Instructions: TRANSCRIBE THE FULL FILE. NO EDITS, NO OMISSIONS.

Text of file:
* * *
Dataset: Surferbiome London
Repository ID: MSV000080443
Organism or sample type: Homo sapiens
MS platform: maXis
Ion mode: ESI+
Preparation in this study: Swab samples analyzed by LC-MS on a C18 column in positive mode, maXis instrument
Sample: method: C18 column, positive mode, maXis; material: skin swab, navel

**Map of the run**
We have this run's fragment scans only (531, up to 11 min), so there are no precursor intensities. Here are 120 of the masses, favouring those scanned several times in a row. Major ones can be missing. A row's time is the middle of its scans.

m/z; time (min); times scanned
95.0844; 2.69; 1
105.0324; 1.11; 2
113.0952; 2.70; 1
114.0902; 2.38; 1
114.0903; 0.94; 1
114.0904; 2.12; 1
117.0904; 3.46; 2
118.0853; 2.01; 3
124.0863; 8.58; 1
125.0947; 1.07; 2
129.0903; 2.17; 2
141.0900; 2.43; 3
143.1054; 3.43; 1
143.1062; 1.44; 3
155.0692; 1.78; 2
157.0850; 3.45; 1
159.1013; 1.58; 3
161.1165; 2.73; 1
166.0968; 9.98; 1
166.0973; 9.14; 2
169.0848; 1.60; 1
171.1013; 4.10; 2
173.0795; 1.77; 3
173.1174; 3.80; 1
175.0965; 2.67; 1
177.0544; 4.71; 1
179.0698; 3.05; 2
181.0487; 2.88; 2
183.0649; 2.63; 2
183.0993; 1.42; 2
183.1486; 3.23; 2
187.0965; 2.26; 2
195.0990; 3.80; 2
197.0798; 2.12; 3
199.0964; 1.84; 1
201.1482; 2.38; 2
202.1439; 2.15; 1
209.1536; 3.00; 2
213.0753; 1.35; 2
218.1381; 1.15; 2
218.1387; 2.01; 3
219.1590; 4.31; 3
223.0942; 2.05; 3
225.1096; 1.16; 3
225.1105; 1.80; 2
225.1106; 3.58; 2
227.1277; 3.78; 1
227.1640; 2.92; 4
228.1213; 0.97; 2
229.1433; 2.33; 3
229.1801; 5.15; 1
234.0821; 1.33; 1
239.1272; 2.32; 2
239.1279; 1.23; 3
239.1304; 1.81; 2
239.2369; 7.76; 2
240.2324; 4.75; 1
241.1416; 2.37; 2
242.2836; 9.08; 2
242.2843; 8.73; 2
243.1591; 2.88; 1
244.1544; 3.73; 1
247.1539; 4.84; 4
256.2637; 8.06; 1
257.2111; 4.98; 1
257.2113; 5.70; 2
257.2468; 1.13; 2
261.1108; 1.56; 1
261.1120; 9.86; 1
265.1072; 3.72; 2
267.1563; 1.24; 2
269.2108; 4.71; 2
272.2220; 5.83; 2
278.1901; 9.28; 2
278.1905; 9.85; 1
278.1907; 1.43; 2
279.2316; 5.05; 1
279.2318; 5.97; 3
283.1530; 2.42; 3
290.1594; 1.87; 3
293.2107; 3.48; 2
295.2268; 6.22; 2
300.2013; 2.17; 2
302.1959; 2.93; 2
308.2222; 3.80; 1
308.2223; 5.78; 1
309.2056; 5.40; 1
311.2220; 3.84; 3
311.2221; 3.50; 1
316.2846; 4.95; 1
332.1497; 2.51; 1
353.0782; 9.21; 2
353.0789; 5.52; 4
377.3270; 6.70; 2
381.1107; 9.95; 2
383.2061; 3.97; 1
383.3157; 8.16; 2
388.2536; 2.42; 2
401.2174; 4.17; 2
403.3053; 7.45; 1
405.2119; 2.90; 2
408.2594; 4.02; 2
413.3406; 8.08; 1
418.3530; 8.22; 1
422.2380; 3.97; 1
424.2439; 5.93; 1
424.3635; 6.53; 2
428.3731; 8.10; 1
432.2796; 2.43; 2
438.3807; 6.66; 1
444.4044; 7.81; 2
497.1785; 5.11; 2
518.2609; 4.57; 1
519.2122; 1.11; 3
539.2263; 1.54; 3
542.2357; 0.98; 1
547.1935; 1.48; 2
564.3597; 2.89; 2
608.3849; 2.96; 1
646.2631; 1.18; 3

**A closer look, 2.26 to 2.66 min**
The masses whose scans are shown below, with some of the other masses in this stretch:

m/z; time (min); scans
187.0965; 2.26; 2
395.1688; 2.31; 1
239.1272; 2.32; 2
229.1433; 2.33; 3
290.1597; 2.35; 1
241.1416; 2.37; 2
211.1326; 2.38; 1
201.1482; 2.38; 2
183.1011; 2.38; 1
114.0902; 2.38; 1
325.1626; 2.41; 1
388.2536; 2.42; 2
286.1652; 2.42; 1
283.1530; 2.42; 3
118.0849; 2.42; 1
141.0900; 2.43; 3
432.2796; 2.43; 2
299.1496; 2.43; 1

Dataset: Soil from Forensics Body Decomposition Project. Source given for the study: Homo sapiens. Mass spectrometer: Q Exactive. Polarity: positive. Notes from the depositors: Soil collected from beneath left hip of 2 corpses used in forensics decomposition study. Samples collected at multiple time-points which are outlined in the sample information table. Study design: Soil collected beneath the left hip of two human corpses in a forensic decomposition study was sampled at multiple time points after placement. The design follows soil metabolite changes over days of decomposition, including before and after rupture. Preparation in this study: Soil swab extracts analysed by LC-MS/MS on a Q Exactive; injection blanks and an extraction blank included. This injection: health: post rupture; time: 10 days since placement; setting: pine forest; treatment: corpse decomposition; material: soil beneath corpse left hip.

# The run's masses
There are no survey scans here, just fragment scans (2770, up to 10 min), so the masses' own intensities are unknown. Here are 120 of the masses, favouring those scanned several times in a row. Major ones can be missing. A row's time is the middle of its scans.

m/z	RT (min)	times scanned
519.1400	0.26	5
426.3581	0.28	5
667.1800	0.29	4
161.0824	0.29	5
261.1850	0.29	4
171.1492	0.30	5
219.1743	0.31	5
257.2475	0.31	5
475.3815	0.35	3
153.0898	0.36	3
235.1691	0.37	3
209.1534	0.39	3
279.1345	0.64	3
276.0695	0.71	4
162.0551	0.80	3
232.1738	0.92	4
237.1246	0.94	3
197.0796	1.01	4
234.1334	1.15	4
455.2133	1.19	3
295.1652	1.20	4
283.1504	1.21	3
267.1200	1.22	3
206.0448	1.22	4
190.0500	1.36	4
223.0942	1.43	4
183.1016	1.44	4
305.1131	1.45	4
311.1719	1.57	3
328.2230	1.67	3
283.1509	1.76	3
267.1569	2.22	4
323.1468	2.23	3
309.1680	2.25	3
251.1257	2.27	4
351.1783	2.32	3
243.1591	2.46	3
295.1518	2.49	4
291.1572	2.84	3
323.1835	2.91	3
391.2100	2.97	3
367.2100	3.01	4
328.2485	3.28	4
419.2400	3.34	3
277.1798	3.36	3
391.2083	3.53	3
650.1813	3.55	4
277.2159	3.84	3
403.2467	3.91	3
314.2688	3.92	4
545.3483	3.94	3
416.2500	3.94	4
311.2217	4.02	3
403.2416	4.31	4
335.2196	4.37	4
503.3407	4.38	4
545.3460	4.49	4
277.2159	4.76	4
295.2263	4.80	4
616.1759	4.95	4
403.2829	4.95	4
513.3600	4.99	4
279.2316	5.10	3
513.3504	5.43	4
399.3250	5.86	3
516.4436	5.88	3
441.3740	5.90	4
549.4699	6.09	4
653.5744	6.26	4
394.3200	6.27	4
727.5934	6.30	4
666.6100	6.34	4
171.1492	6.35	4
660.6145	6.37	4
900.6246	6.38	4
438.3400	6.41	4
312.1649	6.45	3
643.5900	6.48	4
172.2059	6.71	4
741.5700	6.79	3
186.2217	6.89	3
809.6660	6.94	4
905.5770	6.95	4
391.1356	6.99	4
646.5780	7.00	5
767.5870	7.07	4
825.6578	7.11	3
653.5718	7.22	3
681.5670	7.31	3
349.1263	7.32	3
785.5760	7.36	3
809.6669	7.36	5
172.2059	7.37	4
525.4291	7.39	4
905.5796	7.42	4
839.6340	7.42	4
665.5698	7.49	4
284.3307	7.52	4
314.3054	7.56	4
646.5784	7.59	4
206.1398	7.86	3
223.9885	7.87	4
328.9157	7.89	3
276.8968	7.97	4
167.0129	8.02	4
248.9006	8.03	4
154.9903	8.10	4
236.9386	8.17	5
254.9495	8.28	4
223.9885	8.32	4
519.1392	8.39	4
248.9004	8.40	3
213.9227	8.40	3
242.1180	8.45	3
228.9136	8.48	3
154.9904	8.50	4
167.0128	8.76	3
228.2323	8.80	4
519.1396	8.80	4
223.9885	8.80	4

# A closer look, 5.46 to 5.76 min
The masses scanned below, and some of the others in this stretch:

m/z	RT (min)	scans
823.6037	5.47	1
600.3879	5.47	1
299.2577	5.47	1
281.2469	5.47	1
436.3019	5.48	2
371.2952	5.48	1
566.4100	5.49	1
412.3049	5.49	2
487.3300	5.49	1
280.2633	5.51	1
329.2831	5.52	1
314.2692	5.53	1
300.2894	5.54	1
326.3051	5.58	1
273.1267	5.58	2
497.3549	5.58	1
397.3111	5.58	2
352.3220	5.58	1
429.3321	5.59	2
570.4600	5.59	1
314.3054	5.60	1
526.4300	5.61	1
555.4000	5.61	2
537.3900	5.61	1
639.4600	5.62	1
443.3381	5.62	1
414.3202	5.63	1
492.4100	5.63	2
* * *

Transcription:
Dataset: Surferbiome London
Repository ID: MSV000080443
Organism or sample type: Homo sapiens
MS platform: maXis
Ion mode: ESI+
Preparation in this study: Swab samples analyzed by LC-MS on a C18 column in positive mode, maXis instrument
Sample: method: C18 column, positive mode, maXis; material: skin swab, navel

**Map of the run**
We have this run's fragment scans only (531, up to 11 min), so there are no precursor intensities. Here are 120 of the masses, favouring those scanned several times in a row. Major ones can be missing. A row's time is the middle of its scans.

m/z; time (min); times scanned
95.0844; 2.69; 1
105.0324; 1.11; 2
113.0952; 2.70; 1
114.0902; 2.38; 1
114.0903; 0.94; 1
114.0904; 2.12; 1
117.0904; 3.46; 2
118.0853; 2.01; 3
124.0863; 8.58; 1
125.0947; 1.07; 2
129.0903; 2.17; 2
141.0900; 2.43; 3
143.1054; 3.43; 1
143.1062; 1.44; 3
155.0692; 1.78; 2
157.0850; 3.45; 1
159.1013; 1.58; 3
161.1165; 2.73; 1
166.0968; 9.98; 1
166.0973; 9.14; 2
169.0848; 1.60; 1
171.1013; 4.10; 2
173.0795; 1.77; 3
173.1174; 3.80; 1
175.0965; 2.67; 1
177.0544; 4.71; 1
179.0698; 3.05; 2
181.0487; 2.88; 2
183.0649; 2.63; 2
183.0993; 1.42; 2
183.1486; 3.23; 2
187.0965; 2.26; 2
195.0990; 3.80; 2
197.0798; 2.12; 3
199.0964; 1.84; 1
201.1482; 2.38; 2
202.1439; 2.15; 1
209.1536; 3.00; 2
213.0753; 1.35; 2
218.1381; 1.15; 2
218.1387; 2.01; 3
219.1590; 4.31; 3
223.0942; 2.05; 3
225.1096; 1.16; 3
225.1105; 1.80; 2
225.1106; 3.58; 2
227.1277; 3.78; 1
227.1640; 2.92; 4
228.1213; 0.97; 2
229.1433; 2.33; 3
229.1801; 5.15; 1
234.0821; 1.33; 1
239.1272; 2.32; 2
239.1279; 1.23; 3
239.1304; 1.81; 2
239.2369; 7.76; 2
240.2324; 4.75; 1
241.1416; 2.37; 2
242.2836; 9.08; 2
242.2843; 8.73; 2
243.1591; 2.88; 1
244.1544; 3.73; 1
247.1539; 4.84; 4
256.2637; 8.06; 1
257.2111; 4.98; 1
257.2113; 5.70; 2
257.2468; 1.13; 2
261.1108; 1.56; 1
261.1120; 9.86; 1
265.1072; 3.72; 2
267.1563; 1.24; 2
269.2108; 4.71; 2
272.2220; 5.83; 2
278.1901; 9.28; 2
278.1905; 9.85; 1
278.1907; 1.43; 2
279.2316; 5.05; 1
279.2318; 5.97; 3
283.1530; 2.42; 3
290.1594; 1.87; 3
293.2107; 3.48; 2
295.2268; 6.22; 2
300.2013; 2.17; 2
302.1959; 2.93; 2
308.2222; 3.80; 1
308.2223; 5.78; 1
309.2056; 5.40; 1
311.2220; 3.84; 3
311.2221; 3.50; 1
316.2846; 4.95; 1
332.1497; 2.51; 1
353.0782; 9.21; 2
353.0789; 5.52; 4
377.3270; 6.70; 2
381.1107; 9.95; 2
383.2061; 3.97; 1
383.3157; 8.16; 2
388.2536; 2.42; 2
401.2174; 4.17; 2
403.3053; 7.45; 1
405.2119; 2.90; 2
408.2594; 4.02; 2
413.3406; 8.08; 1
418.3530; 8.22; 1
422.2380; 3.97; 1
424.2439; 5.93; 1
424.3635; 6.53; 2
428.3731; 8.10; 1
432.2796; 2.43; 2
438.3807; 6.66; 1
444.4044; 7.81; 2
497.1785; 5.11; 2
518.2609; 4.57; 1
519.2122; 1.11; 3
539.2263; 1.54; 3
542.2357; 0.98; 1
547.1935; 1.48; 2
564.3597; 2.89; 2
608.3849; 2.96; 1
646.2631; 1.18; 3

**A closer look, 2.26 to 2.66 min**
The masses whose scans are shown below, with some of the other masses in this stretch:

m/z; time (min); scans
187.0965; 2.26; 2
395.1688; 2.31; 1
239.1272; 2.32; 2
229.1433; 2.33; 3
290.1597; 2.35; 1
241.1416; 2.37; 2
211.1326; 2.38; 1
201.1482; 2.38; 2
183.1011; 2.38; 1
114.0902; 2.38; 1
325.1626; 2.41; 1
388.2536; 2.42; 2
286.1652; 2.42; 1
283.1530; 2.42; 3
118.0849; 2.42; 1
141.0900; 2.43; 3
432.2796; 2.43; 2
299.1496; 2.43; 1

Dataset: Soil from Forensics Body Decomposition Project. Source given for the study: Homo sapiens. Mass spectrometer: Q Exactive. Polarity: positive. Notes from the depositors: Soil collected from beneath left hip of 2 corpses used in forensics decomposition study. Samples collected at multiple time-points which are outlined in the sample information table. Study design: Soil collected beneath the left hip of two human corpses in a forensic decomposition study was sampled at multiple time points after placement. The design follows soil metabolite changes over days of decomposition, including before and after rupture. Preparation in this study: Soil swab extracts analysed by LC-MS/MS on a Q Exactive; injection blanks and an extraction blank included. This injection: health: post rupture; time: 10 days since placement; setting: pine forest; treatment: corpse decomposition; material: soil beneath corpse left hip.

# The run's masses
There are no survey scans here, just fragment scans (2770, up to 10 min), so the masses' own intensities are unknown. Here are 120 of the masses, favouring those scanned several times in a row. Major ones can be missing. A row's time is the middle of its scans.

m/z	RT (min)	times scanned
519.1400	0.26	5
426.3581	0.28	5
667.1800	0.29	4
161.0824	0.29	5
261.1850	0.29	4
171.1492	0.30	5
219.1743	0.31	5
257.2475	0.31	5
475.3815	0.35	3
153.0898	0.36	3
235.1691	0.37	3
209.1534	0.39	3
279.1345	0.64	3
276.0695	0.71	4
162.0551	0.80	3
232.1738	0.92	4
237.1246	0.94	3
197.0796	1.01	4
234.1334	1.15	4
455.2133	1.19	3
295.1652	1.20	4
283.1504	1.21	3
267.1200	1.22	3
206.0448	1.22	4
190.0500	1.36	4
223.0942	1.43	4
183.1016	1.44	4
305.1131	1.45	4
311.1719	1.57	3
328.2230	1.67	3
283.1509	1.76	3
267.1569	2.22	4
323.1468	2.23	3
309.1680	2.25	3
251.1257	2.27	4
351.1783	2.32	3
243.1591	2.46	3
295.1518	2.49	4
291.1572	2.84	3
323.1835	2.91	3
391.2100	2.97	3
367.2100	3.01	4
328.2485	3.28	4
419.2400	3.34	3
277.1798	3.36	3
391.2083	3.53	3
650.1813	3.55	4
277.2159	3.84	3
403.2467	3.91	3
314.2688	3.92	4
545.3483	3.94	3
416.2500	3.94	4
311.2217	4.02	3
403.2416	4.31	4
335.2196	4.37	4
503.3407	4.38	4
545.3460	4.49	4
277.2159	4.76	4
295.2263	4.80	4
616.1759	4.95	4
403.2829	4.95	4
513.3600	4.99	4
279.2316	5.10	3
513.3504	5.43	4
399.3250	5.86	3
516.4436	5.88	3
441.3740	5.90	4
549.4699	6.09	4
653.5744	6.26	4
394.3200	6.27	4
727.5934	6.30	4
666.6100	6.34	4
171.1492	6.35	4
660.6145	6.37	4
900.6246	6.38	4
438.3400	6.41	4
312.1649	6.45	3
643.5900	6.48	4
172.2059	6.71	4
741.5700	6.79	3
186.2217	6.89	3
809.6660	6.94	4
905.5770	6.95	4
391.1356	6.99	4
646.5780	7.00	5
767.5870	7.07	4
825.6578	7.11	3
653.5718	7.22	3
681.5670	7.31	3
349.1263	7.32	3
785.5760	7.36	3
809.6669	7.36	5
172.2059	7.37	4
525.4291	7.39	4
905.5796	7.42	4
839.6340	7.42	4
665.5698	7.49	4
284.3307	7.52	4
314.3054	7.56	4
646.5784	7.59	4
206.1398	7.86	3
223.9885	7.87	4
328.9157	7.89	3
276.8968	7.97	4
167.0129	8.02	4
248.9006	8.03	4
154.9903	8.10	4
236.9386	8.17	5
254.9495	8.28	4
223.9885	8.32	4
519.1392	8.39	4
248.9004	8.40	3
213.9227	8.40	3
242.1180	8.45	3
228.9136	8.48	3
154.9904	8.50	4
167.0128	8.76	3
228.2323	8.80	4
519.1396	8.80	4
223.9885	8.80	4

# A closer look, 5.46 to 5.76 min
The masses scanned below, and some of the others in this stretch:

m/z	RT (min)	scans
823.6037	5.47	1
600.3879	5.47	1
299.2577	5.47	1
281.2469	5.47	1
436.3019	5.48	2
371.2952	5.48	1
566.4100	5.49	1
412.3049	5.49	2
487.3300	5.49	1
280.2633	5.51	1
329.2831	5.52	1
314.2692	5.53	1
300.2894	5.54	1
326.3051	5.58	1
273.1267	5.58	2
497.3549	5.58	1
397.3111	5.58	2
352.3220	5.58	1
429.3321	5.59	2
570.4600	5.59	1
314.3054	5.60	1
526.4300	5.61	1
555.4000	5.61	2
537.3900	5.61	1
639.4600	5.62	1
443.3381	5.62	1
414.3202	5.63	1
492.4100	5.63	2